on my Uni-Syn carb balancer - I was really
off the mark!

I highly recommend getting a Uni-Syn ...but
get the original Edelbrock version. Those
Made In China repros sometimes have floats
that stick in the flow tube.
Daniel Wong

I agree with Daniel on the Uni-Syn. That inexpensive tool is a good investment. I have had mine for 30 years and it has paid for itself many times over.
Balance the carbs and adjust the mixture and idle with the air filters off, then install the filters and do a final adjustment of mixture and idle before tightening the linkage.

Rich McKIe

As a medical doctor, I have to admit to using my stethoscope...good enough for hearts, more than good enough for carbs!

Oh, and the carbs are adjusted properly without the air filters, as they're set a little rich. Then once the air filters are on, the small amount of restriction actually means the mix should be bang on.
Curtis Walker

Balancing the carbs at idle does just that; it has no effect whatsoever as soon as the throttles are opened. It's nice to have a smooth idle, but its much more important to make sure that the throttles are synchronised. The SU Manual says to check synchronisation by re-checking balance at 1500rpm.

Unless you use a listening tube, you'll need the air filters off to balance at idle using a flow balancer. You could put the filters on I suppose to set the mixture, but the SU workshop manuals say otherwise. And if you do put the filters back on to set the mixture, you'll have to take them off again to reset the balance because that'll change. And you'll then want to check the balance at 1500rpm too. And finally, a little-bit-rich is way better than a little-bit-weak!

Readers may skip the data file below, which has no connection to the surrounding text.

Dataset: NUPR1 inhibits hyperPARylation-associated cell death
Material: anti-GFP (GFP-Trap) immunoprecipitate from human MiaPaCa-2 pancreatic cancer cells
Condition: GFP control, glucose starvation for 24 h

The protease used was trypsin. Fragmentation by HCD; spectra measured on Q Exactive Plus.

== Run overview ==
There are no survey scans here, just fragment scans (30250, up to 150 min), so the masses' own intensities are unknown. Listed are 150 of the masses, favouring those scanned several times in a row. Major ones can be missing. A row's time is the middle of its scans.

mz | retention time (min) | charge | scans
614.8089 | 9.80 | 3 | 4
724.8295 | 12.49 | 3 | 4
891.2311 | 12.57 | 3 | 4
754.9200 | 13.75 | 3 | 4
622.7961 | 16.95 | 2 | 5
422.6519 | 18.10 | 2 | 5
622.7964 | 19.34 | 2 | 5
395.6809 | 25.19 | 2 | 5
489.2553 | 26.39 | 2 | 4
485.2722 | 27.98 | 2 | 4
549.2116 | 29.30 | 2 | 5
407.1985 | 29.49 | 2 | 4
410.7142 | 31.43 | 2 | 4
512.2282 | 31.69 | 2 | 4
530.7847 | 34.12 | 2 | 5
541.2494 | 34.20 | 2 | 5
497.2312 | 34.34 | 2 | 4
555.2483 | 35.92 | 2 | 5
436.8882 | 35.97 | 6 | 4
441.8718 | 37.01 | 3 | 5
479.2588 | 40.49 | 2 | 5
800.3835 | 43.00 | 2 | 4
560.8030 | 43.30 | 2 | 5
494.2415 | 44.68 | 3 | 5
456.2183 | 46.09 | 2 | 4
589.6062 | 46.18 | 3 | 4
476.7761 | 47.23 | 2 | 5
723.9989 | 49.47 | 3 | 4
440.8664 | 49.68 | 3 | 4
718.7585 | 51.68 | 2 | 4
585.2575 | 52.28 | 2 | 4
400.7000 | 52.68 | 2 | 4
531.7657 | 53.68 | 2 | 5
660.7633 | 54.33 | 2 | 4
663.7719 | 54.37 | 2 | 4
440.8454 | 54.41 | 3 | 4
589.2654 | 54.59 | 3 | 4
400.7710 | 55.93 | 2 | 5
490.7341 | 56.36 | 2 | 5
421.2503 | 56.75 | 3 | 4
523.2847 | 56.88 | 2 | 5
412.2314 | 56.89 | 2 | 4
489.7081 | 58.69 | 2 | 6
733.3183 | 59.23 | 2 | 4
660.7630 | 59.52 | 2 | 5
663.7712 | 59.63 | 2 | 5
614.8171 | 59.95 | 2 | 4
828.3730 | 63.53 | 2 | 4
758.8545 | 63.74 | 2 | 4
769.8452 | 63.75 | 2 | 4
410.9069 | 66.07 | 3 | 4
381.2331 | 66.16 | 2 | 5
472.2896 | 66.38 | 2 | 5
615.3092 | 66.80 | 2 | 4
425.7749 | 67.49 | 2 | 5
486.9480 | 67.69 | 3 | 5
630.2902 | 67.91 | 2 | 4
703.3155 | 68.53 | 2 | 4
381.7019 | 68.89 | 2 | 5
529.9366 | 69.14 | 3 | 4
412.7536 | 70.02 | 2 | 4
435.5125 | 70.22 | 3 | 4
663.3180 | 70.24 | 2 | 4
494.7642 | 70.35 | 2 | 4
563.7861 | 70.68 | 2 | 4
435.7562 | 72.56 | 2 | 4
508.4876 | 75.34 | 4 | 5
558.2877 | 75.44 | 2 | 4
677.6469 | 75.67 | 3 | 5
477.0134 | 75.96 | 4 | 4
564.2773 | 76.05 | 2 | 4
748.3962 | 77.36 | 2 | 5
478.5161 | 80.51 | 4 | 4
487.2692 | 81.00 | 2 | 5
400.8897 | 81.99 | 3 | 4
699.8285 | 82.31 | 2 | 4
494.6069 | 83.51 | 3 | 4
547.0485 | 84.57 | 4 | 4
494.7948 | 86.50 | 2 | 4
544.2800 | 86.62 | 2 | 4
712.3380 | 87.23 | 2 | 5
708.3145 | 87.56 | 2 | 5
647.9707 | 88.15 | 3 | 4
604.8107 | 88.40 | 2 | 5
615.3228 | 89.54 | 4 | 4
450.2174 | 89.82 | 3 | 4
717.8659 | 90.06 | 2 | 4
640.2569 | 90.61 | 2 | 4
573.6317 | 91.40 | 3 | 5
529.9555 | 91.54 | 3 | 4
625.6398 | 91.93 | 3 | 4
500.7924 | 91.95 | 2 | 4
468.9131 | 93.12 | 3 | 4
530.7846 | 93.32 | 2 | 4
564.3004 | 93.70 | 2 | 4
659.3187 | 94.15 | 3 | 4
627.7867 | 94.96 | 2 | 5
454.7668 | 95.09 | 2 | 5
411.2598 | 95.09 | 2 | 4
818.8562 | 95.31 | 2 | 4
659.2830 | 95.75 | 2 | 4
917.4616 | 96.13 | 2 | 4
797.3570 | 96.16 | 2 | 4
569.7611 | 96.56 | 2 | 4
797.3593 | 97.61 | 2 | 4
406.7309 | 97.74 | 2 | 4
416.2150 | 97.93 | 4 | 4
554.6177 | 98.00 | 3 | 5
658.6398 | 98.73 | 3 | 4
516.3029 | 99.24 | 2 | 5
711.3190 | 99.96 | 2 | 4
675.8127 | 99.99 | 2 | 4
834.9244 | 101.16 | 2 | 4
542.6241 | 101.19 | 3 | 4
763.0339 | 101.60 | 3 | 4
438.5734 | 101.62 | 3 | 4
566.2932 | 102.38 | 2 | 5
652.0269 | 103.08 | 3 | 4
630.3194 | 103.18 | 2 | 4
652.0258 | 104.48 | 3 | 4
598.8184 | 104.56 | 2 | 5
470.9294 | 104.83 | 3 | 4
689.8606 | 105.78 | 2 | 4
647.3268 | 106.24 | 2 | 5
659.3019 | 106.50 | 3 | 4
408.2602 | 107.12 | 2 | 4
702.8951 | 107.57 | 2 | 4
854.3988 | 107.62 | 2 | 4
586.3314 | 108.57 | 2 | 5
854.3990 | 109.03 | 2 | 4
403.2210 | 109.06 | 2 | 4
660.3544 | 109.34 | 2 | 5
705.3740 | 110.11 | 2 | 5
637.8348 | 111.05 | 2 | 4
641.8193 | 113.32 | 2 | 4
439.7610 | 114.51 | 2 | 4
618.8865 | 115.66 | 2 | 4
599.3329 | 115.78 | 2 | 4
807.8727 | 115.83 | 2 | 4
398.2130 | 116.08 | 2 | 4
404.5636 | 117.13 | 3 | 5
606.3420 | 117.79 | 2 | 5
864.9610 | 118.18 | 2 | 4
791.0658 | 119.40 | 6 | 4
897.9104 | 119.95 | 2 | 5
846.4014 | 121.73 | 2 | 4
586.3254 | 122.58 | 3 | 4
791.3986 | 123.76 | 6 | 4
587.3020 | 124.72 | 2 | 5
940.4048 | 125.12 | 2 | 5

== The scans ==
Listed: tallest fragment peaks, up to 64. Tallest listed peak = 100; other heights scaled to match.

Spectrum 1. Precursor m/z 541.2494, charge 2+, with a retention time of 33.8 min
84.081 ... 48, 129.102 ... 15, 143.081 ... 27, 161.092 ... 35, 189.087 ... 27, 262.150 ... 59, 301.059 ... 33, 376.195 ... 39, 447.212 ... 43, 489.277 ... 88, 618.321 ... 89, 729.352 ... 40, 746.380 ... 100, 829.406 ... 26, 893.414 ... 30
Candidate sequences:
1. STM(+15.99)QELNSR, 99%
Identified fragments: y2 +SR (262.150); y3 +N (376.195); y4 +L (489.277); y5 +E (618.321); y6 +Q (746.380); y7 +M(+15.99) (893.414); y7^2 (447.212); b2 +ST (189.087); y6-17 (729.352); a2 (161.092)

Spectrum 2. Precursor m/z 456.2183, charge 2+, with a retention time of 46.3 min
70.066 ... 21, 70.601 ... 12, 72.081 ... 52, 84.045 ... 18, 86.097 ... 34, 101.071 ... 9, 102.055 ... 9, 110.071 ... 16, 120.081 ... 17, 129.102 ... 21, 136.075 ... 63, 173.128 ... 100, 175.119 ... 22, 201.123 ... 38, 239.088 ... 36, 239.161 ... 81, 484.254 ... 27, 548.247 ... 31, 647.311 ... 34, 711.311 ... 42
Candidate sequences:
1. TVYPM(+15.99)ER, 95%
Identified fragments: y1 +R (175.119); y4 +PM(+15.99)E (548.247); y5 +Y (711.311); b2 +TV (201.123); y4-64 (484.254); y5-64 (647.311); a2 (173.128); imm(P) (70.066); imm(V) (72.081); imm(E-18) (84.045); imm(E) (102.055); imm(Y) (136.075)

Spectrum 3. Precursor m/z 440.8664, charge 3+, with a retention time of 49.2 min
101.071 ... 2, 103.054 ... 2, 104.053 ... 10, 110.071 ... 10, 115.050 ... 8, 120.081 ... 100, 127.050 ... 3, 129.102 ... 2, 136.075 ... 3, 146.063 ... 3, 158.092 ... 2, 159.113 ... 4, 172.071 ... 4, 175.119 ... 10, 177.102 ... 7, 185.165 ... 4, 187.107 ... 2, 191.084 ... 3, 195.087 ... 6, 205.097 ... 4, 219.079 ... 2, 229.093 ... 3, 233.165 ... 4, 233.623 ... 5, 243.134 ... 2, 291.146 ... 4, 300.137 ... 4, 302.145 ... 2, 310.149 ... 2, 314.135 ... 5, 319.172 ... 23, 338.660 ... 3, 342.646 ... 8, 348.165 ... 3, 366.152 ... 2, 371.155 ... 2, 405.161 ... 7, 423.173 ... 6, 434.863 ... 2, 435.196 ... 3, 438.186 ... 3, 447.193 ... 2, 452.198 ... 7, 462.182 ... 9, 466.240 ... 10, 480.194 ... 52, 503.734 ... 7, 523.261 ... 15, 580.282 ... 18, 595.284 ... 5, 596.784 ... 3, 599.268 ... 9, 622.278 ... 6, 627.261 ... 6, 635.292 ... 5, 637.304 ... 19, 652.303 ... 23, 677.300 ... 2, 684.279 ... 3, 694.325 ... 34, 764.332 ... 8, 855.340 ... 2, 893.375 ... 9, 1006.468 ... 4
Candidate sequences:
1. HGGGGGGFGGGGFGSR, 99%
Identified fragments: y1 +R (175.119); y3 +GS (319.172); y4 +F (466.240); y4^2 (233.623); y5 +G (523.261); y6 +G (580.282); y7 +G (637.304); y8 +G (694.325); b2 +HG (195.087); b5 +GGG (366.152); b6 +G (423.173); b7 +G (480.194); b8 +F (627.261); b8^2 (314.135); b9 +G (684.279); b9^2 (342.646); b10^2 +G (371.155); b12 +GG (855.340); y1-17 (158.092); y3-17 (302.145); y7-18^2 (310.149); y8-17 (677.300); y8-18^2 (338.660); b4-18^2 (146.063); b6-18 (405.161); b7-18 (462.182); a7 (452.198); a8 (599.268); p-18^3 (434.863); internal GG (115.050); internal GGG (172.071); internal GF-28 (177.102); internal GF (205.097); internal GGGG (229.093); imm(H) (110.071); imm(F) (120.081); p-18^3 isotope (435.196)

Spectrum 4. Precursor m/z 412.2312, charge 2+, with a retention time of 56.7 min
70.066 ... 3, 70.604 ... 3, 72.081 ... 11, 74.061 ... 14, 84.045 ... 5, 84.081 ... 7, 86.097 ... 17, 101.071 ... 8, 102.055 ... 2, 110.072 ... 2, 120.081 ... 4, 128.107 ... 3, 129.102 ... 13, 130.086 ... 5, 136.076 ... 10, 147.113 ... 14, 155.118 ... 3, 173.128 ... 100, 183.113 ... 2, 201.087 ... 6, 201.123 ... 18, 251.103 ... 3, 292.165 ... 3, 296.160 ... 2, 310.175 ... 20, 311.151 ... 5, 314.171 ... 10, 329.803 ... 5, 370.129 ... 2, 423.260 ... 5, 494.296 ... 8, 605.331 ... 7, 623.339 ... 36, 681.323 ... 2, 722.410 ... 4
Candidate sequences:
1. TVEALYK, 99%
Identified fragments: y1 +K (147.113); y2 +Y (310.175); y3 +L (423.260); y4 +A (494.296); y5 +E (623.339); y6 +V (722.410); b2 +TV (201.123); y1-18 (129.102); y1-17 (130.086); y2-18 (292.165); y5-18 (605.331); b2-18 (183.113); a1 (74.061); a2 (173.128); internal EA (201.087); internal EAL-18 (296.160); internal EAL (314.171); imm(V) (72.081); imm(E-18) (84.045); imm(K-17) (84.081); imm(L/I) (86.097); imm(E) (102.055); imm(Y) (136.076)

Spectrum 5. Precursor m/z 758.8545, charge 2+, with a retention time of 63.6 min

I've got a gunsons 'carbalancer', which is not the best tool in the box... First of all you have to find somewhere to hang it where it DEFINITELY will not move when you change between carbs as a slight change of angle will affect the reading. Then it's difficult to get a good (ie consistent) seal on the carburrettor. I've seen other meters in use that look much better, although much more expensive too!


Get one of the SU toolkits from one of the usual suspect (it consists of tubes that go in the dampers and wires that go in the tubes -- you compare the height of the wires against each other to determine balance) and you can easily and quickly check the balance at any rpm from idle to redline, without removing the air cleaners, and without any cumbersome tools like a Unisyn. It also gives you a nice visual reference for checking the mixture via the lift-pin method -- just lift the piston about a wire's-width.

I own a Unisyn, but I haven't seen it in years. It's rattling around in the bottom of one of my tool drawers somewhere. On the other hand, I have an SU toolkit in each car....
Rob Edwards

Here's a photo of the kit I'm talking about (photo is from eBay, but the kits are available from all the LBC vendors).

Rob Edwards

This thread was discussed between 25/09/2007 and 28/09/2007